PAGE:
The low-melting glass frit paste 10 is applied to the portions exterior relative to the vitrified sealant layer 9. Therefore, the paste 10 would not enter the area of the liquid crystal container defined by the vitrified sealant layer 9 even when one of the glass substrates may be moved considerably relative to the other glass substrate in the step of cell registration. Also, the vapors liberated from the solvent in the paste 10 and the gases produced due to the decomposition of the binder in the paste 10 during the secondary firing would not enter the area of the liquid crystal container. Therefore, the application of the low-melting glass frit paste 10 does not deteriorate the display characteristic of the liquid crystal display element nor shorten the useful service life of the liquid crystal display element in any way.

The low-melting glass frit paste 10 is applied merely for the purpose of holding the two glass substrates in their accurate relative positions during the step of cell registration and the subsequent step of secondary firing. In view of the above purpose, this paste 10 need not be applied to the entire peripheral area of the lower glass substrate 2, and rather, the amount thereof should be as small as possible as far as it is enough to achieve the purpose of position holding. From the viewpoint of position holding, the glass frit paste 10 may include the binder in a greater amount than that in the paste 8 used for the sealing purpose, or it may be a non-vitreous organic adhesive which is easily decomposed during the secondary firing to fly away in the form of gases without contaminating the zone to which it is, applied. It is however, desirable that the glass frit paste used for the sealing purpose is utilized also as the paste used for the position holding purpose when the former is enough to achieve the position holding purpose. The former paste has been found sufficiently effective for the position holding purpose according to the results of an experiment conducted by the inventors. Application of the glass frit paste 10 to the marginal edges of the lower or upper glass substrate or application of the paste 10 in such an excessive amount as to overflow from the marginal edges of the glass substrate is undesirable in that it results in deviations of the external dimensions of the liquid crystal display element from the designed values of the end products.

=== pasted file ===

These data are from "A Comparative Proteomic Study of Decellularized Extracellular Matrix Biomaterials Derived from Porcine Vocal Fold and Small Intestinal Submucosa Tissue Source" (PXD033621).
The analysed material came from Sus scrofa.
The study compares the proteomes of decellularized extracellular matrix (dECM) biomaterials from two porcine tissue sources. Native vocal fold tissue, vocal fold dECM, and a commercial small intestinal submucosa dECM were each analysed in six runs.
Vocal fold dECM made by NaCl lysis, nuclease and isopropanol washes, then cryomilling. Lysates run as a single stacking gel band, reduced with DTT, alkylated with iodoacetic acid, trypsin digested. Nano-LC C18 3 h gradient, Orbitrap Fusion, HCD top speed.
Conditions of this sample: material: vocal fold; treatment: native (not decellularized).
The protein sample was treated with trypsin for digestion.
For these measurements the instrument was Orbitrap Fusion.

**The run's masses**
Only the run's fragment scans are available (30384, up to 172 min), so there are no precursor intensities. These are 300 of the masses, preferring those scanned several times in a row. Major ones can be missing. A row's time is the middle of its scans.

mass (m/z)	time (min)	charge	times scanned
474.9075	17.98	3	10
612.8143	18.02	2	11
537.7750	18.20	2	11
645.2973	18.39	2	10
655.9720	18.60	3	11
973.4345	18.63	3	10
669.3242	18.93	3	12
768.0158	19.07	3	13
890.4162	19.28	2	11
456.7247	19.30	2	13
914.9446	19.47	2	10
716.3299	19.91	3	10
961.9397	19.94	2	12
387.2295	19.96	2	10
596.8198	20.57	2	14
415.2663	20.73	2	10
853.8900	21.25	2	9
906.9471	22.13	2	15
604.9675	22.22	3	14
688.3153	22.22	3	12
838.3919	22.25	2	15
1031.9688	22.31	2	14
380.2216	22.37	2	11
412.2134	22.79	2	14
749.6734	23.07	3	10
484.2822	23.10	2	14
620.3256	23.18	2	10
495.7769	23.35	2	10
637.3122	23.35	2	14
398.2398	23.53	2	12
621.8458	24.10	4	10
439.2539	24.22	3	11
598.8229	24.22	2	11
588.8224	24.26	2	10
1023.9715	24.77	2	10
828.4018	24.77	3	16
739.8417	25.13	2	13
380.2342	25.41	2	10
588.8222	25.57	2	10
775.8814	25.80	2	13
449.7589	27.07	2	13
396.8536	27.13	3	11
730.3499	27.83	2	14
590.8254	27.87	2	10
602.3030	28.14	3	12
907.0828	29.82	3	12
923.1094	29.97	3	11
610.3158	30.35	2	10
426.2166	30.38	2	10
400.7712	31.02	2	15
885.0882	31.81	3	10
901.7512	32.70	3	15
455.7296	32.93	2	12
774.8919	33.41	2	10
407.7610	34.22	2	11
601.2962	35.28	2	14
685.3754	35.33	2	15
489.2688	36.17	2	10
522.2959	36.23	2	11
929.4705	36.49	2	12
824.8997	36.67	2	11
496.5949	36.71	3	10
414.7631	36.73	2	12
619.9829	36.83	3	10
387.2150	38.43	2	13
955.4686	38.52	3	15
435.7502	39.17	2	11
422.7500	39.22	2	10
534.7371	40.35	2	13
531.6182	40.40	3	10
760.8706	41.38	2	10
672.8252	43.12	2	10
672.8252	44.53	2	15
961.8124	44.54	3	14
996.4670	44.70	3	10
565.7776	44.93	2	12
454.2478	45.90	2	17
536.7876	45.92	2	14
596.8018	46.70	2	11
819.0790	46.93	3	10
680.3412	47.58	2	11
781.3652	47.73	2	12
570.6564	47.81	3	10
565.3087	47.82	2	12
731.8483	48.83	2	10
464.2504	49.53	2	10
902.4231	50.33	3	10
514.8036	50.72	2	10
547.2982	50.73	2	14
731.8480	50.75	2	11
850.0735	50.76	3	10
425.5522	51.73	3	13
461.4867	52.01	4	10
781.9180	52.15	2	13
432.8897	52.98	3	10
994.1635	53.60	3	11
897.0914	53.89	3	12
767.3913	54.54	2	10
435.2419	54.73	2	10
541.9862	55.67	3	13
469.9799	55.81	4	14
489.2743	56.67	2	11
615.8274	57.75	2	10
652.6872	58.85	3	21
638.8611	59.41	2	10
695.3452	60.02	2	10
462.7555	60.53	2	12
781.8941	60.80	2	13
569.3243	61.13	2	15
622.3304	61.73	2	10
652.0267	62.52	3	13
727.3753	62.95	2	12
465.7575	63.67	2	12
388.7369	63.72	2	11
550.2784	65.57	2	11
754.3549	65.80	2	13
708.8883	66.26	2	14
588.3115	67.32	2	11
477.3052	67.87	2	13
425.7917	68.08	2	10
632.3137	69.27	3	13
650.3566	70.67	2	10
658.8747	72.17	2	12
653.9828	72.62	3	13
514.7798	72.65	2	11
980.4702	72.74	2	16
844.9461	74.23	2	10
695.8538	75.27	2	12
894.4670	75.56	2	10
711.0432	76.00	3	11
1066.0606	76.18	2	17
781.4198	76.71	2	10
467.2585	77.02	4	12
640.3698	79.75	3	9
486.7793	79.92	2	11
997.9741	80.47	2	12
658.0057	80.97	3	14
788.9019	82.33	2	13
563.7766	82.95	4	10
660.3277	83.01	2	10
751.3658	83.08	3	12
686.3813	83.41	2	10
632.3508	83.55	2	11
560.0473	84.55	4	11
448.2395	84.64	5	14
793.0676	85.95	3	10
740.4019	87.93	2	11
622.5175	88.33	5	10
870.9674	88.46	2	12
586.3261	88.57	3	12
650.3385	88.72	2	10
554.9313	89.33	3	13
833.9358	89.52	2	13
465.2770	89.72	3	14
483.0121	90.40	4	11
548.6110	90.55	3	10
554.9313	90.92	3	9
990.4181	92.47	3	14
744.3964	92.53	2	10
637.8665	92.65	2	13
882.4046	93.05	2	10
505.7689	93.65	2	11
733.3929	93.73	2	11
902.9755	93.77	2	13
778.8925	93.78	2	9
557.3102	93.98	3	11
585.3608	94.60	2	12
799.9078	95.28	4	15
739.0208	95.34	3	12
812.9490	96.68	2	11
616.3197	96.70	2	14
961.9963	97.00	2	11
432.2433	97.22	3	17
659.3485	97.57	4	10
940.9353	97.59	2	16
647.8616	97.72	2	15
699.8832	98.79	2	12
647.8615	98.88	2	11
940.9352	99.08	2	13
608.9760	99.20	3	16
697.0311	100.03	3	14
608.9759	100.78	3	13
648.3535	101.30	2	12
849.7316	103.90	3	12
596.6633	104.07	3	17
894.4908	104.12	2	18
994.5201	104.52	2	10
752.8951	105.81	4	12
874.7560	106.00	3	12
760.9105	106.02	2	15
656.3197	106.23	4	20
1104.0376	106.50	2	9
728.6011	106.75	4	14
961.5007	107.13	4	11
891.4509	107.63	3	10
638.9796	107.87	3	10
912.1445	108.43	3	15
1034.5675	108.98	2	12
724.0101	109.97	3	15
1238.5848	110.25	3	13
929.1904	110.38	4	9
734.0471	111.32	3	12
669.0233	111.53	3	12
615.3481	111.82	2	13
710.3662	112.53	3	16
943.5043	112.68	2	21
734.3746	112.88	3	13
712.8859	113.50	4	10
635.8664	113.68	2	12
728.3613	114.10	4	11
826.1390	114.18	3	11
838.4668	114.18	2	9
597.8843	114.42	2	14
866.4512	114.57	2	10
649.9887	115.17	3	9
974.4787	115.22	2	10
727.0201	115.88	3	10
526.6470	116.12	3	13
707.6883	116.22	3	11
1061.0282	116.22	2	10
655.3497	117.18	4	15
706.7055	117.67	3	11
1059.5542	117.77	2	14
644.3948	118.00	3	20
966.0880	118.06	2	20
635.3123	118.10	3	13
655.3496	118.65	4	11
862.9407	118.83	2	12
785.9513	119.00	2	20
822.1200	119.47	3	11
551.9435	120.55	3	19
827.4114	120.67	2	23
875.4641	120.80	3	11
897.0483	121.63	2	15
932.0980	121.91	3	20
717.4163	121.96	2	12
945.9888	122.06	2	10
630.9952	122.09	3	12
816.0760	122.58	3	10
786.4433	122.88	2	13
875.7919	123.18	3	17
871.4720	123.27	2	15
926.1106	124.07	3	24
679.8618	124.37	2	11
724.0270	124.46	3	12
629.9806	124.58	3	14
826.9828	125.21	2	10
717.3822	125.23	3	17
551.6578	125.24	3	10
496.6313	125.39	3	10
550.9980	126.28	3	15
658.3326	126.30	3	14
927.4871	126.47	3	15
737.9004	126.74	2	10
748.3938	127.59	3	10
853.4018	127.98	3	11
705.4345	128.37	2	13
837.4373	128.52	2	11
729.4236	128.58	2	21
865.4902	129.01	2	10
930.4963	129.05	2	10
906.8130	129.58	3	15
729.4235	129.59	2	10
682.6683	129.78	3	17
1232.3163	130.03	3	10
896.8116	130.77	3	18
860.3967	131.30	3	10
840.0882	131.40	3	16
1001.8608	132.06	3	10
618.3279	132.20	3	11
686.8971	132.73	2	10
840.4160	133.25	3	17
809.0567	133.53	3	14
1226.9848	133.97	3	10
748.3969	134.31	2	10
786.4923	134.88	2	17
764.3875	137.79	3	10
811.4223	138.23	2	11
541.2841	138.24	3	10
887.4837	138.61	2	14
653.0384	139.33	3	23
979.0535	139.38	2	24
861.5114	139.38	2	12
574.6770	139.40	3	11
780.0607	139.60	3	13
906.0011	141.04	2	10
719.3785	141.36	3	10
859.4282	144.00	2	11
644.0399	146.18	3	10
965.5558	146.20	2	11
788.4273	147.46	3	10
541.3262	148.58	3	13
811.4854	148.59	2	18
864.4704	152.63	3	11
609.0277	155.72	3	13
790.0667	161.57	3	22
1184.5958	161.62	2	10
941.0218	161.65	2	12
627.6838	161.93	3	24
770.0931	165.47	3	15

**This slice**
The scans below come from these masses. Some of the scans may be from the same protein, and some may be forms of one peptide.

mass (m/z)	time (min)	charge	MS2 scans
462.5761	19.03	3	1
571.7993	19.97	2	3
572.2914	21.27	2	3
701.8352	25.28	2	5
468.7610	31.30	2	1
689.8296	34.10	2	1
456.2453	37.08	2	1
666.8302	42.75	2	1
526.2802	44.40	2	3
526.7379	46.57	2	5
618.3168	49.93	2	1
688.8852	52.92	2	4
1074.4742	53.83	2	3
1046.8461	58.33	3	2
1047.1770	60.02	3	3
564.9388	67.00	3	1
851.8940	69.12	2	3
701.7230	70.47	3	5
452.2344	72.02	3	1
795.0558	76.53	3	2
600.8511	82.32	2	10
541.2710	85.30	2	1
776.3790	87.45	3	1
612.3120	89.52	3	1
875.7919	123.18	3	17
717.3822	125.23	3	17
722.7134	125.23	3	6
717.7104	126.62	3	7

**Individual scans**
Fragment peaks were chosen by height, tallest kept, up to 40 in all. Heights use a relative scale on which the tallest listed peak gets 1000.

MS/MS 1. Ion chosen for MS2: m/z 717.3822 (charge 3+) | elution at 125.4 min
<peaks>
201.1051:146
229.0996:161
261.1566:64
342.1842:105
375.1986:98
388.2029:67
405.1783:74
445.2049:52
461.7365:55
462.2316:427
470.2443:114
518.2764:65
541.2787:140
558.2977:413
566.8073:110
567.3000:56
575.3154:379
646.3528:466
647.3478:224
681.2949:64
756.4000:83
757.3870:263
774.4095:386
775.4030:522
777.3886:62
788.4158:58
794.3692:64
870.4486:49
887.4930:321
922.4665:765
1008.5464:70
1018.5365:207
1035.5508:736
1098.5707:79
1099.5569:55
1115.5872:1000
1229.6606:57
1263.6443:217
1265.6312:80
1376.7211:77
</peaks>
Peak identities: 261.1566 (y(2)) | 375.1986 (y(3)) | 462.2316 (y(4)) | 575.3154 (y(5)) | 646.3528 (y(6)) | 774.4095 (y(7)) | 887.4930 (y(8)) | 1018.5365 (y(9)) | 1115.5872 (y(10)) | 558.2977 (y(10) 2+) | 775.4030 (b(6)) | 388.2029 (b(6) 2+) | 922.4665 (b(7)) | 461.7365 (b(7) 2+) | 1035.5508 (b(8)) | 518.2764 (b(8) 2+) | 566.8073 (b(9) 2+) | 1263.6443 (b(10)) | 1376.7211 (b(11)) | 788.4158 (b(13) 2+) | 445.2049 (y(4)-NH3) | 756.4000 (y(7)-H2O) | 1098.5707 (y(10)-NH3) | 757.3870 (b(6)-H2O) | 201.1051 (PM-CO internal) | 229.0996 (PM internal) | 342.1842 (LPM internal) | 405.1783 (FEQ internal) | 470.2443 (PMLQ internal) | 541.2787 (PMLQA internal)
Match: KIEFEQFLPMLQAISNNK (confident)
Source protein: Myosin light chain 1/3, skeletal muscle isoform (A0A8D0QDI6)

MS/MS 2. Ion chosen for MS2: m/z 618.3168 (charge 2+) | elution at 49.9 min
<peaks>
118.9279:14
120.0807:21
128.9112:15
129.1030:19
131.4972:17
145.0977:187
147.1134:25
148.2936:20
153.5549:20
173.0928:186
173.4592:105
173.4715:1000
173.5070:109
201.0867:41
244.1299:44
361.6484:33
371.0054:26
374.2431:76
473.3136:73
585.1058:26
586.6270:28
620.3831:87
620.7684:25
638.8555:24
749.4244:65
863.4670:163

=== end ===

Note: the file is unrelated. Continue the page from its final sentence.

Preferred examples of the present invention will now be described, for the purpose of illustration.

EXAMPLE 1

A pair of glass substrates each formed with a display electrode in the form of a transparent conductive film in a predetermined pattern were prepared, and a low-melting glass frit paste 8 consisting essentially of a mixture of PbO, B2 O3 and ZnO was printed by screen printing in a frame-like pattern on the peripheral area of one of the glass substrates. After suitably drying the first glass substrate at 110 C. to 140 C. for 20 minutes to 60 minutes, the first glass substrate was subjected to primary firing at 430 C. for 30 minutes to liberate or expel vapors and gases produced as the result of the decomposition of the binder and solvent and to turn the paste into a vitrified sealant layer fixedly deposited on the applied peripheral area of the first glass substrate. Subsequently, a liquid crystal orientation control film was formed in a predetermined pattern on the electrode formed on each of the two glass substrates. The other or second glass substrate was superposed on the first glass substrate. The stack was then subjected to secondary firing at 400 C. for 15 minutes to combine the upper and lower glass substrates into an integral assembly. Thereafter, a liquid crystal is injected into the assembly through a previously provided injection port, and the port was then plugged by a low-melting metal to complete a liquid crystal display element.